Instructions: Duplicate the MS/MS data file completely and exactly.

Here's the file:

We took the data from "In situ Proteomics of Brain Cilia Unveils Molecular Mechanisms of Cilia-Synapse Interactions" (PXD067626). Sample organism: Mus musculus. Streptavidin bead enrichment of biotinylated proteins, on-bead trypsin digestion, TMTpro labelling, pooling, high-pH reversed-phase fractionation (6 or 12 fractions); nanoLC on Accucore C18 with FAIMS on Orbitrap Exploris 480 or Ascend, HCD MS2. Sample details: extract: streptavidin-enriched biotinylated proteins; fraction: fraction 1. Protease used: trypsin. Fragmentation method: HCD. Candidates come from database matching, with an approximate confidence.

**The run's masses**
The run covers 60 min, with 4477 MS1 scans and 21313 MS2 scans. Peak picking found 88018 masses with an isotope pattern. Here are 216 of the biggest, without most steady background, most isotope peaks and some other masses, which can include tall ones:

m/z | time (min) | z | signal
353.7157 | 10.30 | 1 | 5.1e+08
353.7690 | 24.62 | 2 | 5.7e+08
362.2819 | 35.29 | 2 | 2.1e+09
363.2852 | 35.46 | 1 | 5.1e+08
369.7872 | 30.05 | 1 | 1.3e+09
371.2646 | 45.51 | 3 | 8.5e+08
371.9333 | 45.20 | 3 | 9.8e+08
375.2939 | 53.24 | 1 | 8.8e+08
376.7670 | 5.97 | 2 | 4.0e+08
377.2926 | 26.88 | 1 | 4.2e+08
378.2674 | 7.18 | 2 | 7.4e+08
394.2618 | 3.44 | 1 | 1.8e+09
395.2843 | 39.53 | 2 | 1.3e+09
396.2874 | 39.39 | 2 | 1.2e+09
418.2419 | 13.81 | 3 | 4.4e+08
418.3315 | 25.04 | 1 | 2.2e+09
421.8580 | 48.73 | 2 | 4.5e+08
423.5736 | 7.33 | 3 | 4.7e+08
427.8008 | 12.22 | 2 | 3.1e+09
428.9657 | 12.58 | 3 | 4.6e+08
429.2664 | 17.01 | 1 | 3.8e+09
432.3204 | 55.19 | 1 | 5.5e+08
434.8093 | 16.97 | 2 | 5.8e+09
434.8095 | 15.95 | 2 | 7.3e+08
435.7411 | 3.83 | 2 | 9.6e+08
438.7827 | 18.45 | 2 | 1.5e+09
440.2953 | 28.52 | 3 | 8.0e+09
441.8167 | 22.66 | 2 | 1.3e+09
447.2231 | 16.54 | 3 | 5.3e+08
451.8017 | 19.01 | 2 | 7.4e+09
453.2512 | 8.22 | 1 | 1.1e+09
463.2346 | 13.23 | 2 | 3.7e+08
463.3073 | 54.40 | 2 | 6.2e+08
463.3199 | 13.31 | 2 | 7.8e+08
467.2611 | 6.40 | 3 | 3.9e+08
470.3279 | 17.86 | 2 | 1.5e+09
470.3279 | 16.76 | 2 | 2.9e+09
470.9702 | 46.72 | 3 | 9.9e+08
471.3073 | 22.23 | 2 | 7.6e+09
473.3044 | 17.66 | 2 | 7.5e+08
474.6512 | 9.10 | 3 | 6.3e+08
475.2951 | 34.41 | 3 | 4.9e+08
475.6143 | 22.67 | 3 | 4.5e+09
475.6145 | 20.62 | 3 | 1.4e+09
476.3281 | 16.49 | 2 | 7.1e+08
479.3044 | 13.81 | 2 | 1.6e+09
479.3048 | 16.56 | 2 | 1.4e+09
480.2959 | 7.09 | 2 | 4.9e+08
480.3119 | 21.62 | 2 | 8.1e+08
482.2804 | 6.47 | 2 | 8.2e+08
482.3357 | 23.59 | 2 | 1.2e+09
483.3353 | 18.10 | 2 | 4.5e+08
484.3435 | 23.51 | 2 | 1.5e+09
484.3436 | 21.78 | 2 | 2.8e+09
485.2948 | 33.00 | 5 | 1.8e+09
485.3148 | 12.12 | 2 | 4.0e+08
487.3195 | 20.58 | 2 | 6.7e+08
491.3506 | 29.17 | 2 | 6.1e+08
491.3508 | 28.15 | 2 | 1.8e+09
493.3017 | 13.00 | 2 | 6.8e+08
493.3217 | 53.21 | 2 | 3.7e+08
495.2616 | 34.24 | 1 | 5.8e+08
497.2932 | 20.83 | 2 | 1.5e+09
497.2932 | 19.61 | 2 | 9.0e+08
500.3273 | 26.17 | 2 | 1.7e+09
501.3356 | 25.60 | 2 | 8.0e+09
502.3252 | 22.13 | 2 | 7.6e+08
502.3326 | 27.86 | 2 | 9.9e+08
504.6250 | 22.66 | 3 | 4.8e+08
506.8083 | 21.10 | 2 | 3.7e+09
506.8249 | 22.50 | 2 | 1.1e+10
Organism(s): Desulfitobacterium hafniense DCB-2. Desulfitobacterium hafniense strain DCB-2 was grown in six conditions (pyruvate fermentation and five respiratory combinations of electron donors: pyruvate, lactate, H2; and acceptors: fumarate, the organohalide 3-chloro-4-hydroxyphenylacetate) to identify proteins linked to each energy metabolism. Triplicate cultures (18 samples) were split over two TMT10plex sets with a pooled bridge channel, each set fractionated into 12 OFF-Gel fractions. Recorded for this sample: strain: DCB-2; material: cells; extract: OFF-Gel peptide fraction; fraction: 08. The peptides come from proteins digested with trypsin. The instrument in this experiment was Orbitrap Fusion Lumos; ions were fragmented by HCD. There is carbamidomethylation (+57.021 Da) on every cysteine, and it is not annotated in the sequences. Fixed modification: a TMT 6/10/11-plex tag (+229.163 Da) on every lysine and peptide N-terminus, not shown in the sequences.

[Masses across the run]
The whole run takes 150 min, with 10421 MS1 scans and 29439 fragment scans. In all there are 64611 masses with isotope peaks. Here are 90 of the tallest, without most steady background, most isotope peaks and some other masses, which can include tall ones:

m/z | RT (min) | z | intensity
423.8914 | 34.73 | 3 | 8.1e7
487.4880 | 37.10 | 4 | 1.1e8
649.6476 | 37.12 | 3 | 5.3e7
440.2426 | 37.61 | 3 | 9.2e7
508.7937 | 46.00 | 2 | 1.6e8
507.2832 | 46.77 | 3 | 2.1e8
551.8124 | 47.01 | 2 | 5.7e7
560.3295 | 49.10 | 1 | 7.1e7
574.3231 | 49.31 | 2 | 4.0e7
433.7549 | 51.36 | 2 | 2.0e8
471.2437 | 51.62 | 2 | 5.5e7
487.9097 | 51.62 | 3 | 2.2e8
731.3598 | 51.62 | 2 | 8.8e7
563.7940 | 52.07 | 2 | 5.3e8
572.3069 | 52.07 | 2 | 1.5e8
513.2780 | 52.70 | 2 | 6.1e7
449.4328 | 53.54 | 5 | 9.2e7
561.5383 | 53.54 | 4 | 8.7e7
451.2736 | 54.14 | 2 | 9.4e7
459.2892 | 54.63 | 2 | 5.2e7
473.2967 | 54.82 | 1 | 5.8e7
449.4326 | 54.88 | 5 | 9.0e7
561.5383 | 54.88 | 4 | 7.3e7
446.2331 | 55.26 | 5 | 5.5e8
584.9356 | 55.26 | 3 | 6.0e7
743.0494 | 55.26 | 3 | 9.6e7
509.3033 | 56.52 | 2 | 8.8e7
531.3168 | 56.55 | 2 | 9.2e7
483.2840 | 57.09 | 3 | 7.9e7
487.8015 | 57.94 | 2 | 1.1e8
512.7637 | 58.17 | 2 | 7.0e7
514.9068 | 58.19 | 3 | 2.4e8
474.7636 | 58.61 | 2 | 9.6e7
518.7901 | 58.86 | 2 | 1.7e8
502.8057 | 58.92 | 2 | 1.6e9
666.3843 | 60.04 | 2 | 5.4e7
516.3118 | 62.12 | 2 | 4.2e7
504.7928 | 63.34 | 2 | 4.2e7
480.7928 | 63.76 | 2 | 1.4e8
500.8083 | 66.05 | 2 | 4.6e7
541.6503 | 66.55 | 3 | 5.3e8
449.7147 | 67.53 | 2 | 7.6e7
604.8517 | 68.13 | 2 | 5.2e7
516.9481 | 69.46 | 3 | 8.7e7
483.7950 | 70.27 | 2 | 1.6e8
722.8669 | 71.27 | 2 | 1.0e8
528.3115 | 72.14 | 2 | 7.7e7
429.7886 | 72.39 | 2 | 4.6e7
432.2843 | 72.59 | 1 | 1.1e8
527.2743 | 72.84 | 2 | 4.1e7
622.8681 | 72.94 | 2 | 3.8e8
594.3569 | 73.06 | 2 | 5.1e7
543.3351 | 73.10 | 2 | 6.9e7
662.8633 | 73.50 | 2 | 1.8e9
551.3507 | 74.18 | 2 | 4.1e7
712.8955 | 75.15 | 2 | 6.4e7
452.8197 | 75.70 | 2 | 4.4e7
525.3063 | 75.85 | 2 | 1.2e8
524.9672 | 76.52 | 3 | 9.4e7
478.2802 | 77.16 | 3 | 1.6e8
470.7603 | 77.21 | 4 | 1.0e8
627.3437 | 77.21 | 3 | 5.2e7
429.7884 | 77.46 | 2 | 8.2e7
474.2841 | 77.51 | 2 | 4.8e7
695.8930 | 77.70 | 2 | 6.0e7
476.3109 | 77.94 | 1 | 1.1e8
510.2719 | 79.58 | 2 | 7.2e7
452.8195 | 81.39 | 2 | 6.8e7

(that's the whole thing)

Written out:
We took the data from "In situ Proteomics of Brain Cilia Unveils Molecular Mechanisms of Cilia-Synapse Interactions" (PXD067626). Sample organism: Mus musculus. Streptavidin bead enrichment of biotinylated proteins, on-bead trypsin digestion, TMTpro labelling, pooling, high-pH reversed-phase fractionation (6 or 12 fractions); nanoLC on Accucore C18 with FAIMS on Orbitrap Exploris 480 or Ascend, HCD MS2. Sample details: extract: streptavidin-enriched biotinylated proteins; fraction: fraction 1. Protease used: trypsin. Fragmentation method: HCD. Candidates come from database matching, with an approximate confidence.

**The run's masses**
The run covers 60 min, with 4477 MS1 scans and 21313 MS2 scans. Peak picking found 88018 masses with an isotope pattern. Here are 216 of the biggest, without most steady background, most isotope peaks and some other masses, which can include tall ones:

m/z | time (min) | z | signal
353.7157 | 10.30 | 1 | 5.1e+08
353.7690 | 24.62 | 2 | 5.7e+08
362.2819 | 35.29 | 2 | 2.1e+09
363.2852 | 35.46 | 1 | 5.1e+08
369.7872 | 30.05 | 1 | 1.3e+09
371.2646 | 45.51 | 3 | 8.5e+08
371.9333 | 45.20 | 3 | 9.8e+08
375.2939 | 53.24 | 1 | 8.8e+08
376.7670 | 5.97 | 2 | 4.0e+08
377.2926 | 26.88 | 1 | 4.2e+08
378.2674 | 7.18 | 2 | 7.4e+08
394.2618 | 3.44 | 1 | 1.8e+09
395.2843 | 39.53 | 2 | 1.3e+09
396.2874 | 39.39 | 2 | 1.2e+09
418.2419 | 13.81 | 3 | 4.4e+08
418.3315 | 25.04 | 1 | 2.2e+09
421.8580 | 48.73 | 2 | 4.5e+08
423.5736 | 7.33 | 3 | 4.7e+08
427.8008 | 12.22 | 2 | 3.1e+09
428.9657 | 12.58 | 3 | 4.6e+08
429.2664 | 17.01 | 1 | 3.8e+09
432.3204 | 55.19 | 1 | 5.5e+08
434.8093 | 16.97 | 2 | 5.8e+09
434.8095 | 15.95 | 2 | 7.3e+08
435.7411 | 3.83 | 2 | 9.6e+08
438.7827 | 18.45 | 2 | 1.5e+09
440.2953 | 28.52 | 3 | 8.0e+09
441.8167 | 22.66 | 2 | 1.3e+09
447.2231 | 16.54 | 3 | 5.3e+08
451.8017 | 19.01 | 2 | 7.4e+09
453.2512 | 8.22 | 1 | 1.1e+09
463.2346 | 13.23 | 2 | 3.7e+08
463.3073 | 54.40 | 2 | 6.2e+08
463.3199 | 13.31 | 2 | 7.8e+08
467.2611 | 6.40 | 3 | 3.9e+08
470.3279 | 17.86 | 2 | 1.5e+09
470.3279 | 16.76 | 2 | 2.9e+09
470.9702 | 46.72 | 3 | 9.9e+08
471.3073 | 22.23 | 2 | 7.6e+09
473.3044 | 17.66 | 2 | 7.5e+08
474.6512 | 9.10 | 3 | 6.3e+08
475.2951 | 34.41 | 3 | 4.9e+08
475.6143 | 22.67 | 3 | 4.5e+09
475.6145 | 20.62 | 3 | 1.4e+09
476.3281 | 16.49 | 2 | 7.1e+08
479.3044 | 13.81 | 2 | 1.6e+09
479.3048 | 16.56 | 2 | 1.4e+09
480.2959 | 7.09 | 2 | 4.9e+08
480.3119 | 21.62 | 2 | 8.1e+08
482.2804 | 6.47 | 2 | 8.2e+08
482.3357 | 23.59 | 2 | 1.2e+09
483.3353 | 18.10 | 2 | 4.5e+08
484.3435 | 23.51 | 2 | 1.5e+09
484.3436 | 21.78 | 2 | 2.8e+09
485.2948 | 33.00 | 5 | 1.8e+09
485.3148 | 12.12 | 2 | 4.0e+08
487.3195 | 20.58 | 2 | 6.7e+08
491.3506 | 29.17 | 2 | 6.1e+08
491.3508 | 28.15 | 2 | 1.8e+09
493.3017 | 13.00 | 2 | 6.8e+08
493.3217 | 53.21 | 2 | 3.7e+08
495.2616 | 34.24 | 1 | 5.8e+08
497.2932 | 20.83 | 2 | 1.5e+09
497.2932 | 19.61 | 2 | 9.0e+08
500.3273 | 26.17 | 2 | 1.7e+09
501.3356 | 25.60 | 2 | 8.0e+09
502.3252 | 22.13 | 2 | 7.6e+08
502.3326 | 27.86 | 2 | 9.9e+08
504.6250 | 22.66 | 3 | 4.8e+08
506.8083 | 21.10 | 2 | 3.7e+09
506.8249 | 22.50 | 2 | 1.1e+10
Organism(s): Desulfitobacterium hafniense DCB-2. Desulfitobacterium hafniense strain DCB-2 was grown in six conditions (pyruvate fermentation and five respiratory combinations of electron donors: pyruvate, lactate, H2; and acceptors: fumarate, the organohalide 3-chloro-4-hydroxyphenylacetate) to identify proteins linked to each energy metabolism. Triplicate cultures (18 samples) were split over two TMT10plex sets with a pooled bridge channel, each set fractionated into 12 OFF-Gel fractions. Recorded for this sample: strain: DCB-2; material: cells; extract: OFF-Gel peptide fraction; fraction: 08. The peptides come from proteins digested with trypsin. The instrument in this experiment was Orbitrap Fusion Lumos; ions were fragmented by HCD. There is carbamidomethylation (+57.021 Da) on every cysteine, and it is not annotated in the sequences. Fixed modification: a TMT 6/10/11-plex tag (+229.163 Da) on every lysine and peptide N-terminus, not shown in the sequences.

[Masses across the run]
The whole run takes 150 min, with 10421 MS1 scans and 29439 fragment scans. In all there are 64611 masses with isotope peaks. Here are 90 of the tallest, without most steady background, most isotope peaks and some other masses, which can include tall ones:

m/z | RT (min) | z | intensity
423.8914 | 34.73 | 3 | 8.1e7
487.4880 | 37.10 | 4 | 1.1e8
649.6476 | 37.12 | 3 | 5.3e7
440.2426 | 37.61 | 3 | 9.2e7
508.7937 | 46.00 | 2 | 1.6e8
507.2832 | 46.77 | 3 | 2.1e8
551.8124 | 47.01 | 2 | 5.7e7
560.3295 | 49.10 | 1 | 7.1e7
574.3231 | 49.31 | 2 | 4.0e7
433.7549 | 51.36 | 2 | 2.0e8
471.2437 | 51.62 | 2 | 5.5e7
487.9097 | 51.62 | 3 | 2.2e8
731.3598 | 51.62 | 2 | 8.8e7
563.7940 | 52.07 | 2 | 5.3e8
572.3069 | 52.07 | 2 | 1.5e8
513.2780 | 52.70 | 2 | 6.1e7
449.4328 | 53.54 | 5 | 9.2e7
561.5383 | 53.54 | 4 | 8.7e7
451.2736 | 54.14 | 2 | 9.4e7
459.2892 | 54.63 | 2 | 5.2e7
473.2967 | 54.82 | 1 | 5.8e7
449.4326 | 54.88 | 5 | 9.0e7
561.5383 | 54.88 | 4 | 7.3e7
446.2331 | 55.26 | 5 | 5.5e8
584.9356 | 55.26 | 3 | 6.0e7
743.0494 | 55.26 | 3 | 9.6e7
509.3033 | 56.52 | 2 | 8.8e7
531.3168 | 56.55 | 2 | 9.2e7
483.2840 | 57.09 | 3 | 7.9e7
487.8015 | 57.94 | 2 | 1.1e8
512.7637 | 58.17 | 2 | 7.0e7
514.9068 | 58.19 | 3 | 2.4e8
474.7636 | 58.61 | 2 | 9.6e7
518.7901 | 58.86 | 2 | 1.7e8
502.8057 | 58.92 | 2 | 1.6e9
666.3843 | 60.04 | 2 | 5.4e7
516.3118 | 62.12 | 2 | 4.2e7
504.7928 | 63.34 | 2 | 4.2e7
480.7928 | 63.76 | 2 | 1.4e8
500.8083 | 66.05 | 2 | 4.6e7
541.6503 | 66.55 | 3 | 5.3e8
449.7147 | 67.53 | 2 | 7.6e7
604.8517 | 68.13 | 2 | 5.2e7
516.9481 | 69.46 | 3 | 8.7e7
483.7950 | 70.27 | 2 | 1.6e8
722.8669 | 71.27 | 2 | 1.0e8
528.3115 | 72.14 | 2 | 7.7e7
429.7886 | 72.39 | 2 | 4.6e7
432.2843 | 72.59 | 1 | 1.1e8
527.2743 | 72.84 | 2 | 4.1e7
622.8681 | 72.94 | 2 | 3.8e8
594.3569 | 73.06 | 2 | 5.1e7
543.3351 | 73.10 | 2 | 6.9e7
662.8633 | 73.50 | 2 | 1.8e9
551.3507 | 74.18 | 2 | 4.1e7
712.8955 | 75.15 | 2 | 6.4e7
452.8197 | 75.70 | 2 | 4.4e7
525.3063 | 75.85 | 2 | 1.2e8
524.9672 | 76.52 | 3 | 9.4e7
478.2802 | 77.16 | 3 | 1.6e8
470.7603 | 77.21 | 4 | 1.0e8
627.3437 | 77.21 | 3 | 5.2e7
429.7884 | 77.46 | 2 | 8.2e7
474.2841 | 77.51 | 2 | 4.8e7
695.8930 | 77.70 | 2 | 6.0e7
476.3109 | 77.94 | 1 | 1.1e8
510.2719 | 79.58 | 2 | 7.2e7
452.8195 | 81.39 | 2 | 6.8e7